The audacious proposal stirred his heart. And the stirring became a song, and it mingled with the songs of Gil-galad and Celebrian, and with those of Feanor and Fingon. The song-weaving created a larger song, and then another, until suddenly it was as if a long forgotten memory woke and for one breathtaking moment the Music of the Ainur revealed itself in all glory. He opened his lips to sing and share this song. Then he realized that the others would not understand. Not even Mithrandir given his current state of mind. So he smiled and simply said "A diversion.”



NottaSackville
Tol Eressea

May 21 2012, 5:30pm

Post #9 of 16 (768 views)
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And then there's the name "petty-dwarves" // [In reply to] Can't Post

 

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Snaga
Lorien


May 21 2012, 6:39pm

Post #10 of 16 (795 views)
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A case of unfortunate semantics, methinks [In reply to] Can't Post

I think it's sort of an unfortunate case in which someone looking for a clinical name to describe the condition we know as "Dwarfism" reached onto the mythology shelf instead of elsewhere.

Others probably know this better than I, but I'd just about bet my next paycheck that when Tolkien did his writing the term "Dwarf" was not common usage to describe little people or persons with one of the various sorts of Dwarfism. I think there's a very good chance that the other term, the one beginning with an "M" that little people now find somewhat offensive, was household use when Tolkien was an active author. As those of us who know Tolkien could tell Dinklage, in many ways it is the "little people" of Tolkien's world that he has imbued with some of the greatest traits such as courage, honor and loyalty.

Dinklage's opinions and outlook about current stereotypes and the kinds of roles he (Dinklage) accepts certainly have merit, but I think Tolkien is hold harmless on this.


Milknut
Rohan


May 21 2012, 6:40pm

Post #11 of 16 (798 views)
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Well of course it impressed people [In reply to] Can't Post

If a seven-foot-tall person walks into the room you're going to notice.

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Otaku-sempai
Immortal


May 21 2012, 8:13pm

Post #12 of 16 (759 views)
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You would lose that paycheck [In reply to] Can't Post


Quote
Others probably know this better than I, but I'd just about bet my next paycheck that when Tolkien did his writing the term "Dwarf" was not common usage to describe little people or persons with one of the various sorts of Dwarfism. I think there's a very good chance that the other term, the one beginning with an "M" that little people now find somewhat offensive, was household use when Tolkien was an active author. As those of us who know Tolkien could tell Dinklage, in many ways it is the "little people" of Tolkien's world that he has imbued with some of the greatest traits such as courage, honor and loyalty.



Sorry, both midget and dwarf have been common terms since at least the 19th century. And, although Tolkien changed his mind by the time he wrote The Hobbit, at first his dwarves were evil creatures of Melkor and full of malice. See The History of The Hobbit for reference.


"Good and ill have not changed since yesteryear; nor are they one thing among Elves and Dwarves and another among Men. It is a man's part to discern them, as much in the Golden Wood as in his own house." - Aragorn


Xanaseb
Tol Eressea


May 22 2012, 12:50am

Post #13 of 16 (743 views)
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Darkstone, loving your reference to "Elvish Historical Revisionism" [In reply to] Can't Post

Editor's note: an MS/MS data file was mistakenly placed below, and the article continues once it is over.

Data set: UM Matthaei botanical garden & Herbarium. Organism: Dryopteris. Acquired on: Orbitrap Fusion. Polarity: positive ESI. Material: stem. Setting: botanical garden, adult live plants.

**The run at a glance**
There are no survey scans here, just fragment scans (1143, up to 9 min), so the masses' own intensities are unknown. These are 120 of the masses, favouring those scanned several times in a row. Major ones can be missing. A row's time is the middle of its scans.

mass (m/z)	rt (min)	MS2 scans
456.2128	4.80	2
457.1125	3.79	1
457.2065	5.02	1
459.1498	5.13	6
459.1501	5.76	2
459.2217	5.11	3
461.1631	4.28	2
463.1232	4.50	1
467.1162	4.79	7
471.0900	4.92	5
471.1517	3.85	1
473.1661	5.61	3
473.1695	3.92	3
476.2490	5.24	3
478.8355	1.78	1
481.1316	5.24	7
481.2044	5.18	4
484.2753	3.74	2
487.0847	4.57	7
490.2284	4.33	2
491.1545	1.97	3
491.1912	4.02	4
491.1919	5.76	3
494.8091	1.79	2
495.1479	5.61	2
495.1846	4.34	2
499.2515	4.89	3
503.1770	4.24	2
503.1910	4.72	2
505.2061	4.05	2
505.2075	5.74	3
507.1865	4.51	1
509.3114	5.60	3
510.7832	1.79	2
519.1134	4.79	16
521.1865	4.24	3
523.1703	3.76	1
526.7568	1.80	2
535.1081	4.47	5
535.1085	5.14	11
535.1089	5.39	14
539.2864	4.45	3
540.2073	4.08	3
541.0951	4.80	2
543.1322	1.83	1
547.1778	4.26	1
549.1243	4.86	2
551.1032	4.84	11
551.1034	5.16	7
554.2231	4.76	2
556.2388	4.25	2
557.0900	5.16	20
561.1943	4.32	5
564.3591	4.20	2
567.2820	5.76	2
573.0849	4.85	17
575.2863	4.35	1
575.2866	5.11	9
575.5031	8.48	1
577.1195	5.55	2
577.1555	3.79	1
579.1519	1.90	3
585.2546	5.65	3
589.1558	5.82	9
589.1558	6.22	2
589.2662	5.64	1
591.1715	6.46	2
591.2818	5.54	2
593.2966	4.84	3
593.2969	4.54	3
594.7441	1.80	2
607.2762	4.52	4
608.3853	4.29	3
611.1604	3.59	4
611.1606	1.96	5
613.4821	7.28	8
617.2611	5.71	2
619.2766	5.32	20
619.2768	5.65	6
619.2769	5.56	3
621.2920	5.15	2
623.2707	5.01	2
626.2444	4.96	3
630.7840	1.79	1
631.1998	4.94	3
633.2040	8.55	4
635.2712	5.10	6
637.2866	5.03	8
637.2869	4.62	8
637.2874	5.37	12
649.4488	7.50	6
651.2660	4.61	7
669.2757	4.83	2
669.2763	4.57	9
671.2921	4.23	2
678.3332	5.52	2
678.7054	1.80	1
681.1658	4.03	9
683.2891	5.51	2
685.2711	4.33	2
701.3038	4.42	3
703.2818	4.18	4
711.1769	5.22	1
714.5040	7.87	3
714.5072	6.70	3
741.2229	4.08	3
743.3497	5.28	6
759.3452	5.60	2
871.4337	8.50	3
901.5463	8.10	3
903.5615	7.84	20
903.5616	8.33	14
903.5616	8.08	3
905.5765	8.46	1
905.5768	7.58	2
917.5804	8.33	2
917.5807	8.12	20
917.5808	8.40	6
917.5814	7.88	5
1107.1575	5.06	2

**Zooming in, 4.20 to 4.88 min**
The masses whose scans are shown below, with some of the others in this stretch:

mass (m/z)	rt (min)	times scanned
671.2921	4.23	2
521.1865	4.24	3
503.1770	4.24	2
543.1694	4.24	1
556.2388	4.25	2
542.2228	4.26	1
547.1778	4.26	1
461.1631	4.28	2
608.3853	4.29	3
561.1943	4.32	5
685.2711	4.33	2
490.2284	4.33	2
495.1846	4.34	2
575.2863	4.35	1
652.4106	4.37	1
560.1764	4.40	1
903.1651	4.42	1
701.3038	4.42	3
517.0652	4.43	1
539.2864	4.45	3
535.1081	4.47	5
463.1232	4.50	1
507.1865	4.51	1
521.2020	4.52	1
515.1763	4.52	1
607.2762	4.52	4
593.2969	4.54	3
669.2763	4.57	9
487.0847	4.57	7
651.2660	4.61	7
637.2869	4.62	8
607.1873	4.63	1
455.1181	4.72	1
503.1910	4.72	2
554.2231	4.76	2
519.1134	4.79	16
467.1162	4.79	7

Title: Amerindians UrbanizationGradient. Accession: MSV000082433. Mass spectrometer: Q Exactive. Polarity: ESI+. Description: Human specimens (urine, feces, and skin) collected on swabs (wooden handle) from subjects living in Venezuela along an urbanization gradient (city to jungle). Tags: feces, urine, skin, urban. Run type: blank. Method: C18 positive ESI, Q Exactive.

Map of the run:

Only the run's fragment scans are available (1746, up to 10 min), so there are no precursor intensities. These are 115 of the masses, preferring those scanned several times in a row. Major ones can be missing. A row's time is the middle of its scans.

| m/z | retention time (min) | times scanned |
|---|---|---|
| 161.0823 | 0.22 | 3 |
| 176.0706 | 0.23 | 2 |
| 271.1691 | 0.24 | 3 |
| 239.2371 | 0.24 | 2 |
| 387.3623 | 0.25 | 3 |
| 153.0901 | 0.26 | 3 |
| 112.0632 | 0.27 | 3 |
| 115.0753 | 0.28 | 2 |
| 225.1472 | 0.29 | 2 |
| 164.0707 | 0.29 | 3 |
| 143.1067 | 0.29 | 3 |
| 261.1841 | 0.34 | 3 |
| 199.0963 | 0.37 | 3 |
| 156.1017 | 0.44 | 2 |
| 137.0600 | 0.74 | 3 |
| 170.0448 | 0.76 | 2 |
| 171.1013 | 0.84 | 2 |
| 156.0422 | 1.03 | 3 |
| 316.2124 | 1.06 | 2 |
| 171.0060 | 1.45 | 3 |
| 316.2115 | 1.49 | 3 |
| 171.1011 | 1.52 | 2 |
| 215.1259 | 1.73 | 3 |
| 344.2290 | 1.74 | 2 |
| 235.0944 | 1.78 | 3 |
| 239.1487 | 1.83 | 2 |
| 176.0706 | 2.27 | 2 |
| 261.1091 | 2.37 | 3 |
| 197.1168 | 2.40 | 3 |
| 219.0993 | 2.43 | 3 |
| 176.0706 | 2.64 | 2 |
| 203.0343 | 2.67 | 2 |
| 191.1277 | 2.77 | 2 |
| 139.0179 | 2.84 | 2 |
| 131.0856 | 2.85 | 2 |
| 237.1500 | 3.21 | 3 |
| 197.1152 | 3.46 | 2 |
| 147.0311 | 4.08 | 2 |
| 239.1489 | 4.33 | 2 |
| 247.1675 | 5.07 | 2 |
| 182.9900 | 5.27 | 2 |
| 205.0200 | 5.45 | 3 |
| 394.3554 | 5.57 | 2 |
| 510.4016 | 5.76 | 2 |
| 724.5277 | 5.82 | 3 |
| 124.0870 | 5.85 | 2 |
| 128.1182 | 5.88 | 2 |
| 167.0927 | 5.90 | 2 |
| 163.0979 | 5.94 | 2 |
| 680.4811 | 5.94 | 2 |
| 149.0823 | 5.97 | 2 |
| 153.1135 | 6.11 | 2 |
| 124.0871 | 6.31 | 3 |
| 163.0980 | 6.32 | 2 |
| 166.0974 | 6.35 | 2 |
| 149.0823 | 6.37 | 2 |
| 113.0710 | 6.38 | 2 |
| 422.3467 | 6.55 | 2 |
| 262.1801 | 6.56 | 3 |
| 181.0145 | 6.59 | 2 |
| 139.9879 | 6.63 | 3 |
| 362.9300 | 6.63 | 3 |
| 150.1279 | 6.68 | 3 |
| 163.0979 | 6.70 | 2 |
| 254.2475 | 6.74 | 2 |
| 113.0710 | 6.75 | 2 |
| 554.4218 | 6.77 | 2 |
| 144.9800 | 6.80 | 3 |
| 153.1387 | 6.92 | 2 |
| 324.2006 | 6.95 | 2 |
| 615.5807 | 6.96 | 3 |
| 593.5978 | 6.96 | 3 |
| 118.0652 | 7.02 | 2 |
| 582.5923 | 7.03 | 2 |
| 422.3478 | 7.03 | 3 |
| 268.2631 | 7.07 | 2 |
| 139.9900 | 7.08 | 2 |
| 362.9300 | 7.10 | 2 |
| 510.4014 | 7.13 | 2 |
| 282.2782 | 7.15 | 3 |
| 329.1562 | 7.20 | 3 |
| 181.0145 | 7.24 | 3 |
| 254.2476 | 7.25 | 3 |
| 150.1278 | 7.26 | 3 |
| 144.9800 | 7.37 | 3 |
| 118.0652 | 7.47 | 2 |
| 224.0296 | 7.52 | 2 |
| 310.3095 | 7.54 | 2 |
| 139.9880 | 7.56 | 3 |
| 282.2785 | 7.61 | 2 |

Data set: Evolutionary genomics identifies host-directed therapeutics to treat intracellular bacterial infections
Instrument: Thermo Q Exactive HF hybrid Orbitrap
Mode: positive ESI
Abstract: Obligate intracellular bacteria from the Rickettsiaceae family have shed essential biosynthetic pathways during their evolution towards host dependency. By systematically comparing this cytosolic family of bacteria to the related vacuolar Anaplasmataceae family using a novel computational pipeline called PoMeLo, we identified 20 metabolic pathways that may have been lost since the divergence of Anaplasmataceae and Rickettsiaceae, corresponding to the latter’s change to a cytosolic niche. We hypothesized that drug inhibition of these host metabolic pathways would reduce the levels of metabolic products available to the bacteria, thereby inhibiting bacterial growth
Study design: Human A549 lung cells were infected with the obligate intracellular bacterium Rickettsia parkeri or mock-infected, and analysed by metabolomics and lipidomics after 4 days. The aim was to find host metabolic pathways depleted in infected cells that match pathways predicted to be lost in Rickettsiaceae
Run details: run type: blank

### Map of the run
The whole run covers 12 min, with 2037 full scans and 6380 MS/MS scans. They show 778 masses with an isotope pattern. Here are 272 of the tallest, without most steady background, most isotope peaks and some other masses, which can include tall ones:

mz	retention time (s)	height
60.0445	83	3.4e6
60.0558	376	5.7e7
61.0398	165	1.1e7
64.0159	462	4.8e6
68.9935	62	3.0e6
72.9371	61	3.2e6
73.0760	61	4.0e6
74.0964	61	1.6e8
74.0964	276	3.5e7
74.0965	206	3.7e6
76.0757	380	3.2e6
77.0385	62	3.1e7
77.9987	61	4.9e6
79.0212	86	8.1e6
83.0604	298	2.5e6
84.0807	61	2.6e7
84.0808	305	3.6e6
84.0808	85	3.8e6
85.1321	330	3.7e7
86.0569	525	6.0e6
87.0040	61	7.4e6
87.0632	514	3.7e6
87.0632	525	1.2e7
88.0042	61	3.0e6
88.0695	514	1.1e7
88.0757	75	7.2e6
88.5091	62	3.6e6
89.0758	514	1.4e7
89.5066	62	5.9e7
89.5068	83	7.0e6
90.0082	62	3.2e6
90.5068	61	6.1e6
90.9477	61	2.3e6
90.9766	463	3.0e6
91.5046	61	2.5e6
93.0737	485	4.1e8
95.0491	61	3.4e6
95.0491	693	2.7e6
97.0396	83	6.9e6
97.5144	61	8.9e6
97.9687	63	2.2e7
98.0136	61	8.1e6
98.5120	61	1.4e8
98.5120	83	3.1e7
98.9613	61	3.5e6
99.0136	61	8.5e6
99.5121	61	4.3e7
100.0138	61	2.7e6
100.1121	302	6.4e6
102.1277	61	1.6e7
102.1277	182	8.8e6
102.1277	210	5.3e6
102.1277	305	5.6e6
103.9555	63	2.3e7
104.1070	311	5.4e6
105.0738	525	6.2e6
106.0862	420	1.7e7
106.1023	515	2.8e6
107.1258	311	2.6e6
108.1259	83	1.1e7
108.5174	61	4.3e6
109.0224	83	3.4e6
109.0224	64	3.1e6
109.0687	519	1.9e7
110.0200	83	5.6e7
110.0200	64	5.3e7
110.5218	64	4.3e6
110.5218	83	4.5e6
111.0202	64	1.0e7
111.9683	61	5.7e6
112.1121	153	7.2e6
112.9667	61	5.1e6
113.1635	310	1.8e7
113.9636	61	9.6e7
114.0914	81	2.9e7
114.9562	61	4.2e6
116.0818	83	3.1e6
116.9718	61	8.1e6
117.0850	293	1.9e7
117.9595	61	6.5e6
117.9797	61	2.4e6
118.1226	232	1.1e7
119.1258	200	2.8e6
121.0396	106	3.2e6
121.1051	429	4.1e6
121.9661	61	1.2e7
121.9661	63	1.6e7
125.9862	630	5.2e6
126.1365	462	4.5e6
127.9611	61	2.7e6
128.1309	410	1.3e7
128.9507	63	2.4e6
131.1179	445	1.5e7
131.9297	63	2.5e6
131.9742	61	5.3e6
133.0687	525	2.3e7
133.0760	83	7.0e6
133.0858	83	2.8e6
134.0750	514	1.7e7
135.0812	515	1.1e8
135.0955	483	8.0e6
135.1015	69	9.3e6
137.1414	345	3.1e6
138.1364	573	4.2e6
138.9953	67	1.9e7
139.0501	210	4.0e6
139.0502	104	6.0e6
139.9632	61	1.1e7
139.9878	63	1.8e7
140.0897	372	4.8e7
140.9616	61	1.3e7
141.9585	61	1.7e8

Cool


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Calmandcloudless
Lorien


May 22 2012, 3:37pm

Post #14 of 16 (694 views)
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I agree [In reply to] Can't Post


Quote
There's no way to explain away a reference that someone finds offensive. It's offensive to them. Period. I can't feel how Dinklage feels when he sees or hears yet another reference to cute, magical, inhuman dwarves. Men can't feel what I feel when I take exception to downgrading remarks about women. It's no good telling me it wasn't meant to be offensive. I can only try to maintain my dignity and maybe attempt to educate someone about it if they seem open, as he is doing.



This.


Sunflower
Valinor

May 23 2012, 5:51pm

Post #15 of 16 (710 views)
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You don't know. [In reply to] Can't Post

From what I gather, Peter's issue seems to be less the type of character short people play, (ie good or evil, hero or villain) and more that they are one-dimensional and fantastical (ie childlike or less than "human." I think if he read the Tolkien legendarium in its entirety, or the main books, he'd gather that it was, as Darkstone says, "Elvish Revisionaism"..and that readers of Tolkien did not come away from his books with a negqtive opinion of Dwarves/short people in general. Such characters as Mim are more to be pitied or sympathetic at least, and they are hardly to be demonized when everyone else around them in the First Age is so much better. Mim and his like don't stack up to Eol or Feanor or any number of treacherous, turncoat Men or Elves.

Who knows, maybe he'd be appreciative of a complex Dwarfor someone who was "evil."


Oin K
Rivendell


Jun 3 2012, 12:30am

Post #16 of 16 (856 views)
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All good points, but I don't think it applies to The Hobbit [In reply to] Can't Post

The main reason being that for most of the film - or film one, at least - it's twelve dwarves and a hobbit, so here they're all more or less the same height, though Bilbo is just a wee bit smaller. In this case it's Gandalf, the tall one, who's the "magical creature".

The dwarves are actually the baseline here, the protagonists we'll identify with. When we're in the theater, we'll all imagine ourselves dwarves and hobbits as we see the world from their perspective, and it'll be Gandalf, the Elves, and Beorn who are outside of the norm. Maybe the "tall=noble" stereotype holds true here, but at least you can't accuse the film of perpetuating the "short=magical" trope in this case.

"The Naugrim were ever, as they still remain, short and squat in stature; they were deep-breasted, strong in the arm, and stout in the leg, and their snouts were long. Indeed this strangeness they have that no Man nor Elf has ever seen a snoutless Dwarf - unless he were rhinoplasted in mockery, and would then be more like to die of shame than of many other hurts that to us would seem more deadly. For the Naugrim have snouts from the beginning of their lives, male and female alike..." (History of Middle Earth, volume 11, The War of the Truffles, p. 205)